You may remember the last Action Kickback film written, directed and starring Rise And Fail‘s Eric Jacobus, Contour. And if you haven’t seen it yet, or even heard of it, you are missing out. It may seem a bit cheesy, but the action is first rate, and Eric himself has been quoted saying that Rise And Fail will be his first film to best the action in Contour – his “Contour-killer“. So make sure you check it out!
And if you are a Contour fan, you’ll be excited to hear that Contour’s leading man, Lawrence Young, now has his own blog! We sure missed Law’s rough-around-the-edges charm and I’m sure you did too. So now you can keep up on his current adventures, which have definitely taken a new direction.
You may have seen us mention in various places that Rise And Fail is an Action Kickback film.
Well, what is Action Kickback?
is a revolutionary new action film model that emphasizes greater integration of fight choreographers and talented writers to the production team, producing a stronger amalgamation of no-nonsense, authentic action and solid storytelling that won’t soon be forgotten.
I mean, let’s be honest. We’ve all heard the criticism about action films: Action equals choppy shots and cheesy lines. As an action fan, you figure if you go in expecting little of the story, and sometimes even the action, you’ll still manage to come away reasonably satisfied.
The truth is, as the action genre grew in its success it developed into a model that, though profitable, left audiences hungry for better stories and a more cohesive action experience. We’re regularly sold on action films that claim to “bring us back to the old days”, only to be let down by more cheap, processed action that brings confusion, not thrills. While we witness the rising popularity of televised mixed martial arts like UFC and choreographed wrestling narratives from WWE, it’s clear that audiences are still demand character dramas with awesome fight scenes they can follow. So why hasn’t Hollywood caught on?
Just because something is believed to be routinely bad by today’s standards does not make it reason to avoid it – it’s reason to improve it! Enter Rise And Fail, Eric Jacobus’s second contribution to the Action Kickback movement.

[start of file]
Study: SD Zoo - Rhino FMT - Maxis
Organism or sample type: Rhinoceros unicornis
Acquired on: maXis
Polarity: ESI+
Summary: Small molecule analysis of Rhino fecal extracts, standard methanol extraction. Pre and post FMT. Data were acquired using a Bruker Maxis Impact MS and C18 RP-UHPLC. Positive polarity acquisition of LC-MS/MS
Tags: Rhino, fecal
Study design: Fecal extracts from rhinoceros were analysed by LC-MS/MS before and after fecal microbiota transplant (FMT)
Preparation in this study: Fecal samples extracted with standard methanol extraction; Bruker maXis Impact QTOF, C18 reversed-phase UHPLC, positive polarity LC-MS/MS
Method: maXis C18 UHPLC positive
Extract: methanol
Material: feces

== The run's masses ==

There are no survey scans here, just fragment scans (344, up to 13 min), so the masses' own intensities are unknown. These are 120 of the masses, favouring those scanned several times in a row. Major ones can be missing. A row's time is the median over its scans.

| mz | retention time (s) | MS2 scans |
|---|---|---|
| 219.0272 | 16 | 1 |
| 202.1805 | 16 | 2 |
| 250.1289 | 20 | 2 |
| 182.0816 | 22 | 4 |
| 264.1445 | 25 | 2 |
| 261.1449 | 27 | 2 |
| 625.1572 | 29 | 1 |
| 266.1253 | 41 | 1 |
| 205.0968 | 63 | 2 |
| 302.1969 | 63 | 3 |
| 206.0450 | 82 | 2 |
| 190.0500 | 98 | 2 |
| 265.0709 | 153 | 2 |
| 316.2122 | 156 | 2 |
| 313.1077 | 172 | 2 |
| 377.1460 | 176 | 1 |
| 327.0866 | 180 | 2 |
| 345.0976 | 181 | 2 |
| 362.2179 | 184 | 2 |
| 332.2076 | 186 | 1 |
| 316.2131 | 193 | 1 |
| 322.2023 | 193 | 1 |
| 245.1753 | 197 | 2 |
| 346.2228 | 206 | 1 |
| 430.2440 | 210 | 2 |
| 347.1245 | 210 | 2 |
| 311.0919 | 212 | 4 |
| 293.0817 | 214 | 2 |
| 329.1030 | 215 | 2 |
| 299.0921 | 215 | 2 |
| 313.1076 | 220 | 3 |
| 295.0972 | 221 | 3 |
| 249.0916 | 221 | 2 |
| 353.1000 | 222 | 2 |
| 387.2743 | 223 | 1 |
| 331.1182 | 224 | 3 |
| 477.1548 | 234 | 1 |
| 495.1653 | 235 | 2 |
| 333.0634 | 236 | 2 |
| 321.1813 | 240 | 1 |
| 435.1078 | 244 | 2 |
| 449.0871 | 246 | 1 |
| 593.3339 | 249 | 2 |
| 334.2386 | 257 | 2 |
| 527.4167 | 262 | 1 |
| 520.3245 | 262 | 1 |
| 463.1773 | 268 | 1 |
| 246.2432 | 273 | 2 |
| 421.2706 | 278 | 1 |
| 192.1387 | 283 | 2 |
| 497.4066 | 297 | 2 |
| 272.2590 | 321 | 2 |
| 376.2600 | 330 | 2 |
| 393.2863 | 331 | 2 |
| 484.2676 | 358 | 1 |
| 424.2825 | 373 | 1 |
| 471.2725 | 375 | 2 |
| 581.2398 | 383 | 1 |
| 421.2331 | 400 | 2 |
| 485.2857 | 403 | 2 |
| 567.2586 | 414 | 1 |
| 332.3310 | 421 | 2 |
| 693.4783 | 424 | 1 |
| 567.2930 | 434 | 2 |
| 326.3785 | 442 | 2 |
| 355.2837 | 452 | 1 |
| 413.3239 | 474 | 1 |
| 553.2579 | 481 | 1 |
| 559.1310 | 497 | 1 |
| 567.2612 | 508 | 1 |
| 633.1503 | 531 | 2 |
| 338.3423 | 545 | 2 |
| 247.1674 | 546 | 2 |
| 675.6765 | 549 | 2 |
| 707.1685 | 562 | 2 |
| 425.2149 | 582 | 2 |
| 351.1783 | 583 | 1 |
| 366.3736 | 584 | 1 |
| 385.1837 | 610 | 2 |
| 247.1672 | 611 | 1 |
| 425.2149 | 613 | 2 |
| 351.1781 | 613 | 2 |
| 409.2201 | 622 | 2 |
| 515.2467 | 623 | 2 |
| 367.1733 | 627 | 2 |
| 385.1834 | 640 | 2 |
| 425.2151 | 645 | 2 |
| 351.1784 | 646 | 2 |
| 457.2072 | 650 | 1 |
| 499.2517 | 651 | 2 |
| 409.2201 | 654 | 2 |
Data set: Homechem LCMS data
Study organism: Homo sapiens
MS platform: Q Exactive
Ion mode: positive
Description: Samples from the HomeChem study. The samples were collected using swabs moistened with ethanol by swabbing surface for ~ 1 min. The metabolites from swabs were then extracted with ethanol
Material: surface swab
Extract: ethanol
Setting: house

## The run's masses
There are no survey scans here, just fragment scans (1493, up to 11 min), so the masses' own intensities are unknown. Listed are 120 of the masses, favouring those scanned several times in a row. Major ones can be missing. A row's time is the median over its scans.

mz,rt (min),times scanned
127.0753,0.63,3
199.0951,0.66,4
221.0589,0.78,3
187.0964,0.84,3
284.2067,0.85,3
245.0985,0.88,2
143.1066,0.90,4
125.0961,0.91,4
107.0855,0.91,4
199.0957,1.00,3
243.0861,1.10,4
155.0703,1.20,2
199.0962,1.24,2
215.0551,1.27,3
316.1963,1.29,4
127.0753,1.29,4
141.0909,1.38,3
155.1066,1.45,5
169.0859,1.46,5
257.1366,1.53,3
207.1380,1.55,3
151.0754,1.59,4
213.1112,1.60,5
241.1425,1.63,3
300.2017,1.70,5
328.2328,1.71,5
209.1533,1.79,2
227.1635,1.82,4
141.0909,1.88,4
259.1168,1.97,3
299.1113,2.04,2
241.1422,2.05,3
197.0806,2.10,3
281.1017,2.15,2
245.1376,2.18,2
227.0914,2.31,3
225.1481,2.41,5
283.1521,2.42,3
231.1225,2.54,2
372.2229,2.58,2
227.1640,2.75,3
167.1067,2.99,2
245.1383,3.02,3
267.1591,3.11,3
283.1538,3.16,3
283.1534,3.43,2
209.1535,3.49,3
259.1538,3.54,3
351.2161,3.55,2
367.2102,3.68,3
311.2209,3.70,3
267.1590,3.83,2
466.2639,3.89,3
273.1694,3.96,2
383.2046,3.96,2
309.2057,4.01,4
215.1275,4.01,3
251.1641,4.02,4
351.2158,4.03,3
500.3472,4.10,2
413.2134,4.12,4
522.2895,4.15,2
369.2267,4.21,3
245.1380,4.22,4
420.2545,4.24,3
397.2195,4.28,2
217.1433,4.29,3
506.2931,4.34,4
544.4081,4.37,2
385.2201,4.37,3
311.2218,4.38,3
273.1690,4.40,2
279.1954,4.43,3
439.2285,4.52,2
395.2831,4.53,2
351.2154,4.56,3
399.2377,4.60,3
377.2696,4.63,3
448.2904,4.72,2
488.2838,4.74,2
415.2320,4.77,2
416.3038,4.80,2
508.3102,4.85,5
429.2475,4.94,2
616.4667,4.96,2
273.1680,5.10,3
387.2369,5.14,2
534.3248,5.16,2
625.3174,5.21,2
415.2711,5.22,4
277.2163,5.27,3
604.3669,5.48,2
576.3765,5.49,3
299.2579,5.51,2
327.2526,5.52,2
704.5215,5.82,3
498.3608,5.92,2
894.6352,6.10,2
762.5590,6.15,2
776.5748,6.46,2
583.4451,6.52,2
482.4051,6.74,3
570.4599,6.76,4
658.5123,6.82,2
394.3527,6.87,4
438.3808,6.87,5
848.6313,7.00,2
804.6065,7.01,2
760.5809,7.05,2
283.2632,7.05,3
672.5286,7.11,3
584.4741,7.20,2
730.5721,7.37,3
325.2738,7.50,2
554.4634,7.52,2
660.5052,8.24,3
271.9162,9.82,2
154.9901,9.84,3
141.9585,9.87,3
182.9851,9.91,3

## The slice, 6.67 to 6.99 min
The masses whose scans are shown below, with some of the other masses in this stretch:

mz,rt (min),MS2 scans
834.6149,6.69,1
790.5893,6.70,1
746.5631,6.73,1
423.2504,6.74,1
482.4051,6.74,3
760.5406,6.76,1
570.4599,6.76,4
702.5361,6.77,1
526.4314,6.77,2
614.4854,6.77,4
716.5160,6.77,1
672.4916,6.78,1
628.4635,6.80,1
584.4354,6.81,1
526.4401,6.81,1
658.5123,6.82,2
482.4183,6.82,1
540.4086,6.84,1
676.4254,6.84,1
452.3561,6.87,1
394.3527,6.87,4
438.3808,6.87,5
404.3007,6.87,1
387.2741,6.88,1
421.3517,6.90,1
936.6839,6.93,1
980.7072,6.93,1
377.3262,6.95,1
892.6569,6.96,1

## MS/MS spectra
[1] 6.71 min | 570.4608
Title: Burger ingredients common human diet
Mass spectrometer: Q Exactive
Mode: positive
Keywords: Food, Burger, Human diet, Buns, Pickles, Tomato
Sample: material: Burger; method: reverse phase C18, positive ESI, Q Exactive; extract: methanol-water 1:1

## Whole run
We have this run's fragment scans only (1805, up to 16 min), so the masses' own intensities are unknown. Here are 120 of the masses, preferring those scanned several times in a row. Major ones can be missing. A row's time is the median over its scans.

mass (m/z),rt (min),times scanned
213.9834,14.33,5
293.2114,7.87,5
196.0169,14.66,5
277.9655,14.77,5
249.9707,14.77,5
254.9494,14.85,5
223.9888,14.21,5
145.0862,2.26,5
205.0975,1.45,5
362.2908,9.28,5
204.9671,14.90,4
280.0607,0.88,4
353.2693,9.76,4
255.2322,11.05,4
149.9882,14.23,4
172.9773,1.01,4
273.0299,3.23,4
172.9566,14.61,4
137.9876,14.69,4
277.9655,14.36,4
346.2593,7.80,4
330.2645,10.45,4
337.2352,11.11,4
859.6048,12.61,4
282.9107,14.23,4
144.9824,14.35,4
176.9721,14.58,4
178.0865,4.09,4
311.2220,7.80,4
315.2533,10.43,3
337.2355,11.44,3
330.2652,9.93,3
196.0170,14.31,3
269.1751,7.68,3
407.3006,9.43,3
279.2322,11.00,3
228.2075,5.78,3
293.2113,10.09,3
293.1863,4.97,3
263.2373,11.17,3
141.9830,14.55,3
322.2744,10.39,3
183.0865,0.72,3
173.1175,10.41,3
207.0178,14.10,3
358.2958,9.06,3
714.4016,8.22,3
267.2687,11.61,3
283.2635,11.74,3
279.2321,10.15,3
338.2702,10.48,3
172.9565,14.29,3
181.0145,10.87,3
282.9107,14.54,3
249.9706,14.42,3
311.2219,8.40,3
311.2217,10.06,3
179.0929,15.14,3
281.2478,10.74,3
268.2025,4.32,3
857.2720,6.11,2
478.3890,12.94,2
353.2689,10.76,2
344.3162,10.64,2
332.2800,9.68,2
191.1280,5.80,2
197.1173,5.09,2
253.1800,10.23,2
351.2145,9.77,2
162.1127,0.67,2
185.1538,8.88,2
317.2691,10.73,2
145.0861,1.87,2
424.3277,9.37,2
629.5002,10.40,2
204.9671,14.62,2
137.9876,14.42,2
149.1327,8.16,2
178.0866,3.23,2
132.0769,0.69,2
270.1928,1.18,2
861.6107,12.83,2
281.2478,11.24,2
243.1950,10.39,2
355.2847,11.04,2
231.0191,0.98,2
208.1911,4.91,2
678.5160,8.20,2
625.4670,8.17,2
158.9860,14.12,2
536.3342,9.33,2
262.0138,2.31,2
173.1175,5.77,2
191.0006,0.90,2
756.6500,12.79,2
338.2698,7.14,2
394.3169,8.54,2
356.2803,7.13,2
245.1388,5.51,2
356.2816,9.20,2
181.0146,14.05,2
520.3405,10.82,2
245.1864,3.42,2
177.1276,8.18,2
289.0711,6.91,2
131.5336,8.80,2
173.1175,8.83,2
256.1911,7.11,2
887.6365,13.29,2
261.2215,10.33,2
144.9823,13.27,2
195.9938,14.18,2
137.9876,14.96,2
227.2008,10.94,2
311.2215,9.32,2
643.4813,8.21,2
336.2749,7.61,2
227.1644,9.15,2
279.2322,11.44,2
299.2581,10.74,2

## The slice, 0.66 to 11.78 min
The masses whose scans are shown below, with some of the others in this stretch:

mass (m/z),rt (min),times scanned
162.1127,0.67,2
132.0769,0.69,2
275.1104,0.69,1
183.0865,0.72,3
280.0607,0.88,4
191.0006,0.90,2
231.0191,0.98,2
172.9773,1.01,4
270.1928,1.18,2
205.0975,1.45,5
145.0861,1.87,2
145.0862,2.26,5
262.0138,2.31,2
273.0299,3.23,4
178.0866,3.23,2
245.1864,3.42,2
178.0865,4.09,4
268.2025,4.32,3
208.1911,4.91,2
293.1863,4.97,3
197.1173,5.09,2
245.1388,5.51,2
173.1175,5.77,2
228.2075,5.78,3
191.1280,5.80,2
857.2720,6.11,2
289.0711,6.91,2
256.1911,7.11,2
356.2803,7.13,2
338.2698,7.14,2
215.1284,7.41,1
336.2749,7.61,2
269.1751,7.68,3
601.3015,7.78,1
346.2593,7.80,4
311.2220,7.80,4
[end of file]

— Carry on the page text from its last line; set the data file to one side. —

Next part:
To learn more about the Action Kickback movement and how you can be a part of it yourself, visit the new Action Kickback website.
Now that our fearless leader, Rise And Fail’s writer, director & star Eric Jacobus, has started his own blog, we thought it only fair that he share his relevant revelations with our official movie blog as well! And so it is that we managed to snag this exclusive interview with Rise And Fail co-producer and supporting actor Edward Kahana, as he dissects Rise And Fail’s action style:
Since we essentially stole this material from Eric’s blog, we thought we’d let Eric tell you more about this in his own words:
Taking the best of the “Hong Kong way” and the “Korean way” of how action is shot and choreographed is something I’ve been stuck on for a while. Take a Hong Kong Shaw Brothers film like My Young Auntie. The choreography is complex, focusing more on martial art “ideas” than real moves. And it’s made shot-for-shot, since each angle has its own purpose. Fight scenes like this would fail miserably if shot for “coverage”. There’s so much subtlety, almost entirely so, that shooting for coverage would be a waste of time and basically break everything.
Then there’s the Korean film City of Violence, where the emphasis is on big moves, not subtlety. If I had a behind-the-scenes clip I’d put it here instead, but the DVD reveals that they shot this scene with long takes and cut them together. Like Ed says, it’s like a “play”. With a crowd of 50-something extras there aren’t many other options (just working with 15 in Rise And Fail was hard enough!), but the result is a frenetic pace that give off an effect of the heroes being overwhelmed. You’re not supposed to care what moves they do, they’re just in danger.
How best to utilize the two styles? How do you let the audience in on your martial art secrets like My Young Auntie while creating the high stakes drama of City of Violence? Or is one style simply better than the other? I’ve always favored the Hong Kong style of shooting because it gets the audience’s head into the choreography rather than just their hearts, but with the more realistic ‘big’ moves from a Korean film you can still create a dangerous environment which can excite the viewer. Blending the two is what we’ve tried to do.
Hope that was inspiring and informative for you! Remember, if you dig our stuff, please pledge a donation to our Kickstarter Campaign. For just a $30 donation you get a DVD, and even bigger perks for higher pledges. But we only collect your donation if we meet our goal of $10,000! So please help us get there and finish this film, since we’ve still got a lot of bills to pay before it’s done.